Based on a survey I did of UBN’s email subscriber community, the biggest obstacle in finding a baby name is when partners disagree.
This is a topic I addressed before in UBN’s When Every Name Seems Wrong series. That article dealt with finding common ground, discarding both partners’ top names and starting from scratch. The approach was very systematical and is helpful when partners have divergent name-styles.
What that article didn’t address is when one partner absolutely hates the other partner’s most favorite name in the world, the name that feels like home to one partner but not the other.
This is something I have experienced personally. In my situation, circumstances eliminated the debate–my beloved name was a girl name and we ended up having a boy. Therefore I cannot share what learned from my personal experience.
If we found out we were having a girl, this would have been my game plan:
- Fight til the end for my beloved name.
- If I failed to convince Rob that he was wrong and my name was awesome (after much weeping and gnashing of teeth), I would have tried to let the name go but that would have been really, really hard.
To find out how to maximize success in step 1., I asked readers if they had ever sold a name to a skeptical partner.
Something told me the weeping/gnashing of teeth approach wouldn’t work for everyone.
There were great responses. One suggestion was to find personal connections with the name that the other partner could appreciate.
My husband is a sentimentalist. He vetoes every name I run past him at first, but I search for names with a personal connection. Nature, music, and anything else that reminds him of good memories are all fair game.
Another reader said that her partner reluctantly agreed to the name after he failed to come up with other options.
I was in LOVE with the name Blythe, but my husband didn’t like it for a variety of reasons… however, I couldn’t love another name, […]. So, I began my campaign, and since he wasn’t one to come up with other suggestions, or lobby for a different option, she was Blythe.
When I was creating my campaign for my beloved name, I consulted name forums and one great suggestion was to google images of attractive real-life people with the name to show Rob.
One of the reasons he didn’t like the name, was because it was too unique for him. Perhaps after seeing the name on real-life people, he would have an easier time imagining it on our hypothetical daughter.
I tried that piece of advice. The good news was most of the women were attractive. The bad news was that Rob thought one of the women, an artist named Cecily Brown “looked pissed off” in one of her pictures. Perhaps I should have left out that picture.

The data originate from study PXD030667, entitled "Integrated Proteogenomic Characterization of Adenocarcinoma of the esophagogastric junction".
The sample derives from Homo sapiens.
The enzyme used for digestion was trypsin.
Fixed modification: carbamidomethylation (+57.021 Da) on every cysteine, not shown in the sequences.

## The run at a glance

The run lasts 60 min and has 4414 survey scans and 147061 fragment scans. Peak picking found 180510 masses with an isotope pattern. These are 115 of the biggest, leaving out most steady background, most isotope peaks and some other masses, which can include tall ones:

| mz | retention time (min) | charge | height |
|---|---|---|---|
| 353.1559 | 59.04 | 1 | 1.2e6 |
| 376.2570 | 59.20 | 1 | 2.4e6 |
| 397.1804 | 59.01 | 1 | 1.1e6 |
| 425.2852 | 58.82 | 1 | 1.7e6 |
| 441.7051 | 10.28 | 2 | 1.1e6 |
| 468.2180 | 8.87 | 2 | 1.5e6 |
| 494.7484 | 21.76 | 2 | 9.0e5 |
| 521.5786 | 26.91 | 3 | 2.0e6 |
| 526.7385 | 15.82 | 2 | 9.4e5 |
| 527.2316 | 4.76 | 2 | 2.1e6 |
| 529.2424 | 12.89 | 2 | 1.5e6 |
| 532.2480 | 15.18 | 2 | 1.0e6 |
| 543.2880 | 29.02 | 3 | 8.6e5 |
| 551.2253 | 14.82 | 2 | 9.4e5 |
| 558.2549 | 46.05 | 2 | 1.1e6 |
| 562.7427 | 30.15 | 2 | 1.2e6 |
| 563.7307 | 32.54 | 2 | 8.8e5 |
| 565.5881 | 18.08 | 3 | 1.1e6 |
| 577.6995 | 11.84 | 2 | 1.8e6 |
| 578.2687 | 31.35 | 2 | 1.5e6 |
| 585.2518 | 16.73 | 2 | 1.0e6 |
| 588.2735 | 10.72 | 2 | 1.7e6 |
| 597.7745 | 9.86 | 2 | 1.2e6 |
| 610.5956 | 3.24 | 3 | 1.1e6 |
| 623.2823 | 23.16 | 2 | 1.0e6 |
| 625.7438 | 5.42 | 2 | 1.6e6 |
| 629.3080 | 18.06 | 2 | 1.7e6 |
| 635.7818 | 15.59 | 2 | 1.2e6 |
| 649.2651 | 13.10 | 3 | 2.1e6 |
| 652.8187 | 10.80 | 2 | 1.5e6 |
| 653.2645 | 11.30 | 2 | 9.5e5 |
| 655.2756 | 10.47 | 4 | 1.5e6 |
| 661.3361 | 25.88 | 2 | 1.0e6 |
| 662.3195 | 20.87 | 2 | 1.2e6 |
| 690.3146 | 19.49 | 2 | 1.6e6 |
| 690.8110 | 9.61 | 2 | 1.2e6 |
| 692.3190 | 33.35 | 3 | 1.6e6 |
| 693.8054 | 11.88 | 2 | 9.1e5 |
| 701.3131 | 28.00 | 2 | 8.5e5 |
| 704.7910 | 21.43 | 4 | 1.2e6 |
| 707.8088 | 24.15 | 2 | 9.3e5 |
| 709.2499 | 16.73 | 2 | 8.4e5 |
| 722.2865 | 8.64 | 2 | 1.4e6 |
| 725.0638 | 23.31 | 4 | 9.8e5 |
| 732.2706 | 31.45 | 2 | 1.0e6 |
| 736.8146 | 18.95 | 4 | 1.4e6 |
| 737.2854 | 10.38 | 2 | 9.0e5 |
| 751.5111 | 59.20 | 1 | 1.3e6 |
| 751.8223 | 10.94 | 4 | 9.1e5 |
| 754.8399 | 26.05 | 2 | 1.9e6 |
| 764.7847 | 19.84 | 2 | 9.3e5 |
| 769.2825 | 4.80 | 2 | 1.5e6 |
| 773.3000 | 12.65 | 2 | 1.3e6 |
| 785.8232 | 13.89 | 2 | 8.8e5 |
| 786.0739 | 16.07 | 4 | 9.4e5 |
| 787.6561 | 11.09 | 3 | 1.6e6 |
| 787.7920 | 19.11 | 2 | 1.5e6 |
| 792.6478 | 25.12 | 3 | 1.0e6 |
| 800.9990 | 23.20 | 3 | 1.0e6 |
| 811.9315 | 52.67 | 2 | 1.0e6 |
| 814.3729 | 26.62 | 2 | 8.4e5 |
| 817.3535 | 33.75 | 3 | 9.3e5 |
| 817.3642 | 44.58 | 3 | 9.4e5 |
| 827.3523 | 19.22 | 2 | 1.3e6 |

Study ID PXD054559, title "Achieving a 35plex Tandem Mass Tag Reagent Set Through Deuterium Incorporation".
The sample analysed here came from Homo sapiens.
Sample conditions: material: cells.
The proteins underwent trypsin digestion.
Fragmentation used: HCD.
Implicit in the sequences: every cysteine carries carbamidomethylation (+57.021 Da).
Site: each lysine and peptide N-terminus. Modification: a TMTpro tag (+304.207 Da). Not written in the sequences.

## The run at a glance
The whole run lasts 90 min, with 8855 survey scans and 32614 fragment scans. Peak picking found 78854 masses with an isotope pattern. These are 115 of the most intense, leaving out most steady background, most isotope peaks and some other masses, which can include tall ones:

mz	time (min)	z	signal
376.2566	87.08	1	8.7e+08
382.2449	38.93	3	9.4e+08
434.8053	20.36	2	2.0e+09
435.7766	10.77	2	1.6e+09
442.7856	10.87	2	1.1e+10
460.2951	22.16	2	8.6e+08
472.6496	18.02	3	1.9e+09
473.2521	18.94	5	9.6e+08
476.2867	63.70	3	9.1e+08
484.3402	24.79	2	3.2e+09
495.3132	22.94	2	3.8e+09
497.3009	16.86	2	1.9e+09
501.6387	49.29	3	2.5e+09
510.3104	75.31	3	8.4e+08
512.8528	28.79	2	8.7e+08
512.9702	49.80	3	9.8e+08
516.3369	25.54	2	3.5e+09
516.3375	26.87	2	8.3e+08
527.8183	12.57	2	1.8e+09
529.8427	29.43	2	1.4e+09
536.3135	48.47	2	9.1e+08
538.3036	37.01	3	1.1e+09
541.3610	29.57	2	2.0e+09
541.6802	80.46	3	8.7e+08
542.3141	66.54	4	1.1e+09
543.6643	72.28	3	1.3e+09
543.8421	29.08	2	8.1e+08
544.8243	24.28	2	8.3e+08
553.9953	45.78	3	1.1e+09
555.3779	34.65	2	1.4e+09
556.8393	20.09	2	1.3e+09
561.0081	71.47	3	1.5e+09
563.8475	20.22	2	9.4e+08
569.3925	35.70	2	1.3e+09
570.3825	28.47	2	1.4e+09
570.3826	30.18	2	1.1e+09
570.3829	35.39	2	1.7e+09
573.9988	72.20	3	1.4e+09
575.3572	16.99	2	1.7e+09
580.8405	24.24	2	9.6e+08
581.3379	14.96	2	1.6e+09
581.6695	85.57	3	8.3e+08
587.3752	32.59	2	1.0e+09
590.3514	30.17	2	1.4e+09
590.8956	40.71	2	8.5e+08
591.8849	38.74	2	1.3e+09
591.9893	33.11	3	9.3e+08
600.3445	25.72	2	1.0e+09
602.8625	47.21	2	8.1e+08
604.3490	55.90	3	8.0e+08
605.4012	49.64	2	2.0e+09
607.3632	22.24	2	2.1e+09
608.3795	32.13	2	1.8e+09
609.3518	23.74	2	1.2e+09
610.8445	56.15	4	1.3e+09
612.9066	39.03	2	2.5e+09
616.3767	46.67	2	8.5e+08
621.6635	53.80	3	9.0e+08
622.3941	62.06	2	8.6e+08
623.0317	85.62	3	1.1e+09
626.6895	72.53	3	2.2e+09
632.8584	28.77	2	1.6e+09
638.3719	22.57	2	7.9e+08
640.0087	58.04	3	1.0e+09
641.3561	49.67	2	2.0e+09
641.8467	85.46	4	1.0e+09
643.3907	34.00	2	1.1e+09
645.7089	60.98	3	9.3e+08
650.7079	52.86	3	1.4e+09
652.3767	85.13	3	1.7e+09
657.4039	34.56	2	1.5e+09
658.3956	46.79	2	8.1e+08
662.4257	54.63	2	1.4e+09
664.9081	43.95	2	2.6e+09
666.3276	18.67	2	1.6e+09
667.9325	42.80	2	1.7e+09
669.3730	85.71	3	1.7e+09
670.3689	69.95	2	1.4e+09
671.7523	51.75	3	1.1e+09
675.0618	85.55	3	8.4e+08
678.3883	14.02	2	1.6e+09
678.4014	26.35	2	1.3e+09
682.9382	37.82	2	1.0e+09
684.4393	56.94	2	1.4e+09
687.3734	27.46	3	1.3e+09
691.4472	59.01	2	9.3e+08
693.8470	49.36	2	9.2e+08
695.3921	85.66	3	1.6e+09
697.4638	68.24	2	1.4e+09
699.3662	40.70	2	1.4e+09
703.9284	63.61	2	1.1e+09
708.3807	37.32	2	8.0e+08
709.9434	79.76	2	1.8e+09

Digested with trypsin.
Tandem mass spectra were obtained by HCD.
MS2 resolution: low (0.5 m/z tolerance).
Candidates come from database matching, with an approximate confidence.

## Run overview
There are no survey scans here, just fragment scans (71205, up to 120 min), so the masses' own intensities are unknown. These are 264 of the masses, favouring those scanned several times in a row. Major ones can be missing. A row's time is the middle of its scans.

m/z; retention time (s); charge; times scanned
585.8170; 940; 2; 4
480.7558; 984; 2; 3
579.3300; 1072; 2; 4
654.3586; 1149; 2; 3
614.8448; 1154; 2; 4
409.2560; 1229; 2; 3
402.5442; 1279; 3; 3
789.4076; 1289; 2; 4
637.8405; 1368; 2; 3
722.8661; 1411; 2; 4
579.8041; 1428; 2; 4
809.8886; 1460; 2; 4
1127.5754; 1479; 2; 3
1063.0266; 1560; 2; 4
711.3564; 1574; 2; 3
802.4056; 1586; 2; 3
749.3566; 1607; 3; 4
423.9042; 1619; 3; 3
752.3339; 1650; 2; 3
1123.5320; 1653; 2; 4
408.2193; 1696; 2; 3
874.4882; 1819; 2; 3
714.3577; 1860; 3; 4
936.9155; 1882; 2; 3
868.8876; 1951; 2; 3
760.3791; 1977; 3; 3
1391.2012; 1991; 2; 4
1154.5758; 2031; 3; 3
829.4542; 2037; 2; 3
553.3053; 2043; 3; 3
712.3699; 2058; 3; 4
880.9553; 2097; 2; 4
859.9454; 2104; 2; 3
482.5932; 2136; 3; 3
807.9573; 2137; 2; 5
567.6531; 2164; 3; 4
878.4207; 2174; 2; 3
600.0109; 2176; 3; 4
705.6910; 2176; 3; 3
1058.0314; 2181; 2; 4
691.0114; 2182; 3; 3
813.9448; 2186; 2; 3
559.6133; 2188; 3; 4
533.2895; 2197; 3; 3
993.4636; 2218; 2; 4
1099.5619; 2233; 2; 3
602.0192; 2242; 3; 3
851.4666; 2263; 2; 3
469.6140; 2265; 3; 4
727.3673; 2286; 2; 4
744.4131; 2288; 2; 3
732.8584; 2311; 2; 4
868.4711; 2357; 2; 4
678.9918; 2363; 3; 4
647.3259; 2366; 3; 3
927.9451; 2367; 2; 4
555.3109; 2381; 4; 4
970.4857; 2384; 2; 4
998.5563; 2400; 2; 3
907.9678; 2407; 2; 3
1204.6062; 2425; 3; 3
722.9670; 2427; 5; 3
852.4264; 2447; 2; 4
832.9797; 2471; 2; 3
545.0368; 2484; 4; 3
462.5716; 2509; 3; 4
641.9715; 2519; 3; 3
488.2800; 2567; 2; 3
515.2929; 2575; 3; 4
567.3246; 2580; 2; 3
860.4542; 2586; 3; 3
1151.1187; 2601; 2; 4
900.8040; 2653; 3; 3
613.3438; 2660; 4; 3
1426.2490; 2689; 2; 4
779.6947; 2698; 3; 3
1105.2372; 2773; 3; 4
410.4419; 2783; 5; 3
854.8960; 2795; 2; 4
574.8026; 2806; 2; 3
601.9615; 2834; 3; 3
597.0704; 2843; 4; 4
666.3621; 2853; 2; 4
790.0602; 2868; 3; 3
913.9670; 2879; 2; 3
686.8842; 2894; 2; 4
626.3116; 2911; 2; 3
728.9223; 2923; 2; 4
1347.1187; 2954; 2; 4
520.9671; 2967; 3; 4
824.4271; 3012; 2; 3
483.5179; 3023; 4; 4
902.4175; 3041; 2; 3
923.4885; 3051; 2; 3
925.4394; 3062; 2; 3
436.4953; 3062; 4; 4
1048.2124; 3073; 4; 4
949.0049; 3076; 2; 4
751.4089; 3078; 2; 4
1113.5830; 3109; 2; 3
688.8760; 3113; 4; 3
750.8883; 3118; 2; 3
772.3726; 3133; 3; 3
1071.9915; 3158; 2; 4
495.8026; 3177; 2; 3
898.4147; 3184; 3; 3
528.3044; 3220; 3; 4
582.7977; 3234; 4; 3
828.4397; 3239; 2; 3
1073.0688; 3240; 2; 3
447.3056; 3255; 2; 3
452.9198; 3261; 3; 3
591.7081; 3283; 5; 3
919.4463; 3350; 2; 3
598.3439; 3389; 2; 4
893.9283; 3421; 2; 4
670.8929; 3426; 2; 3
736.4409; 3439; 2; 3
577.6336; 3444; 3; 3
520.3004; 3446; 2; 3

In the end, I could easily accept that we weren’t meant to have a daughter named Cecily because we have a wonderful little boy. (I hadn’t considered Cecily when my daughter, my oldest child, was born.)
But what if circumstances don’t work themselves out and you have a stubborn partner who’s unpersuaded by your well-thought-out campaign? How do you let go of the beloved name?
There is little advice I can offer. As I was thinking about what advice I would give, I wanted to avoid platitudes, like “time heals all…”.
The best I can do is suggest you find out why your partner doesn’t like the name you love. Your partner’s reasons are also useful during your campaign for the name.
Once you learn your partner’s reasons for disliking the name, you may find out that he or she has very solid, practical concerns that you hadn’t considered because you were too starry-eyed.
At the very least, your partner’s reasons may help you find another name that you both love (or at least one of you loves and the other accepts).
Another piece of advice that may help some of you, especially the name nerds among us, is that as much as you love the name now, and you may always love it, you will find other names you love just as much, long after you are done having kids. And using the names on pets just doesn’t seem as satisfying.
For example, after falling in love with Cecily and giving birth to my son, I fell in love with Opal, a name I will never get to use since we are done having kids.
Us name people might find peace by accepting that we will never get to use every single name we love–at least not on a real-live human. But sharing the lost names with others may help with the process. One way to do this is through writing about the names, like I do on UBN.
I know first-hand how difficult letting go can be. I can only imagine how disappointed I would have been if I had a girl and couldn’t use my beloved name.
However, I also believe that failing to compromise with your partner is one way to sabotage your baby name search. As I said before, coming to an agreement with your partner isn’t just best for your relationship, it is also best for your baby.
Readers: Have you ever been unable to use a beloved name on one of your kids?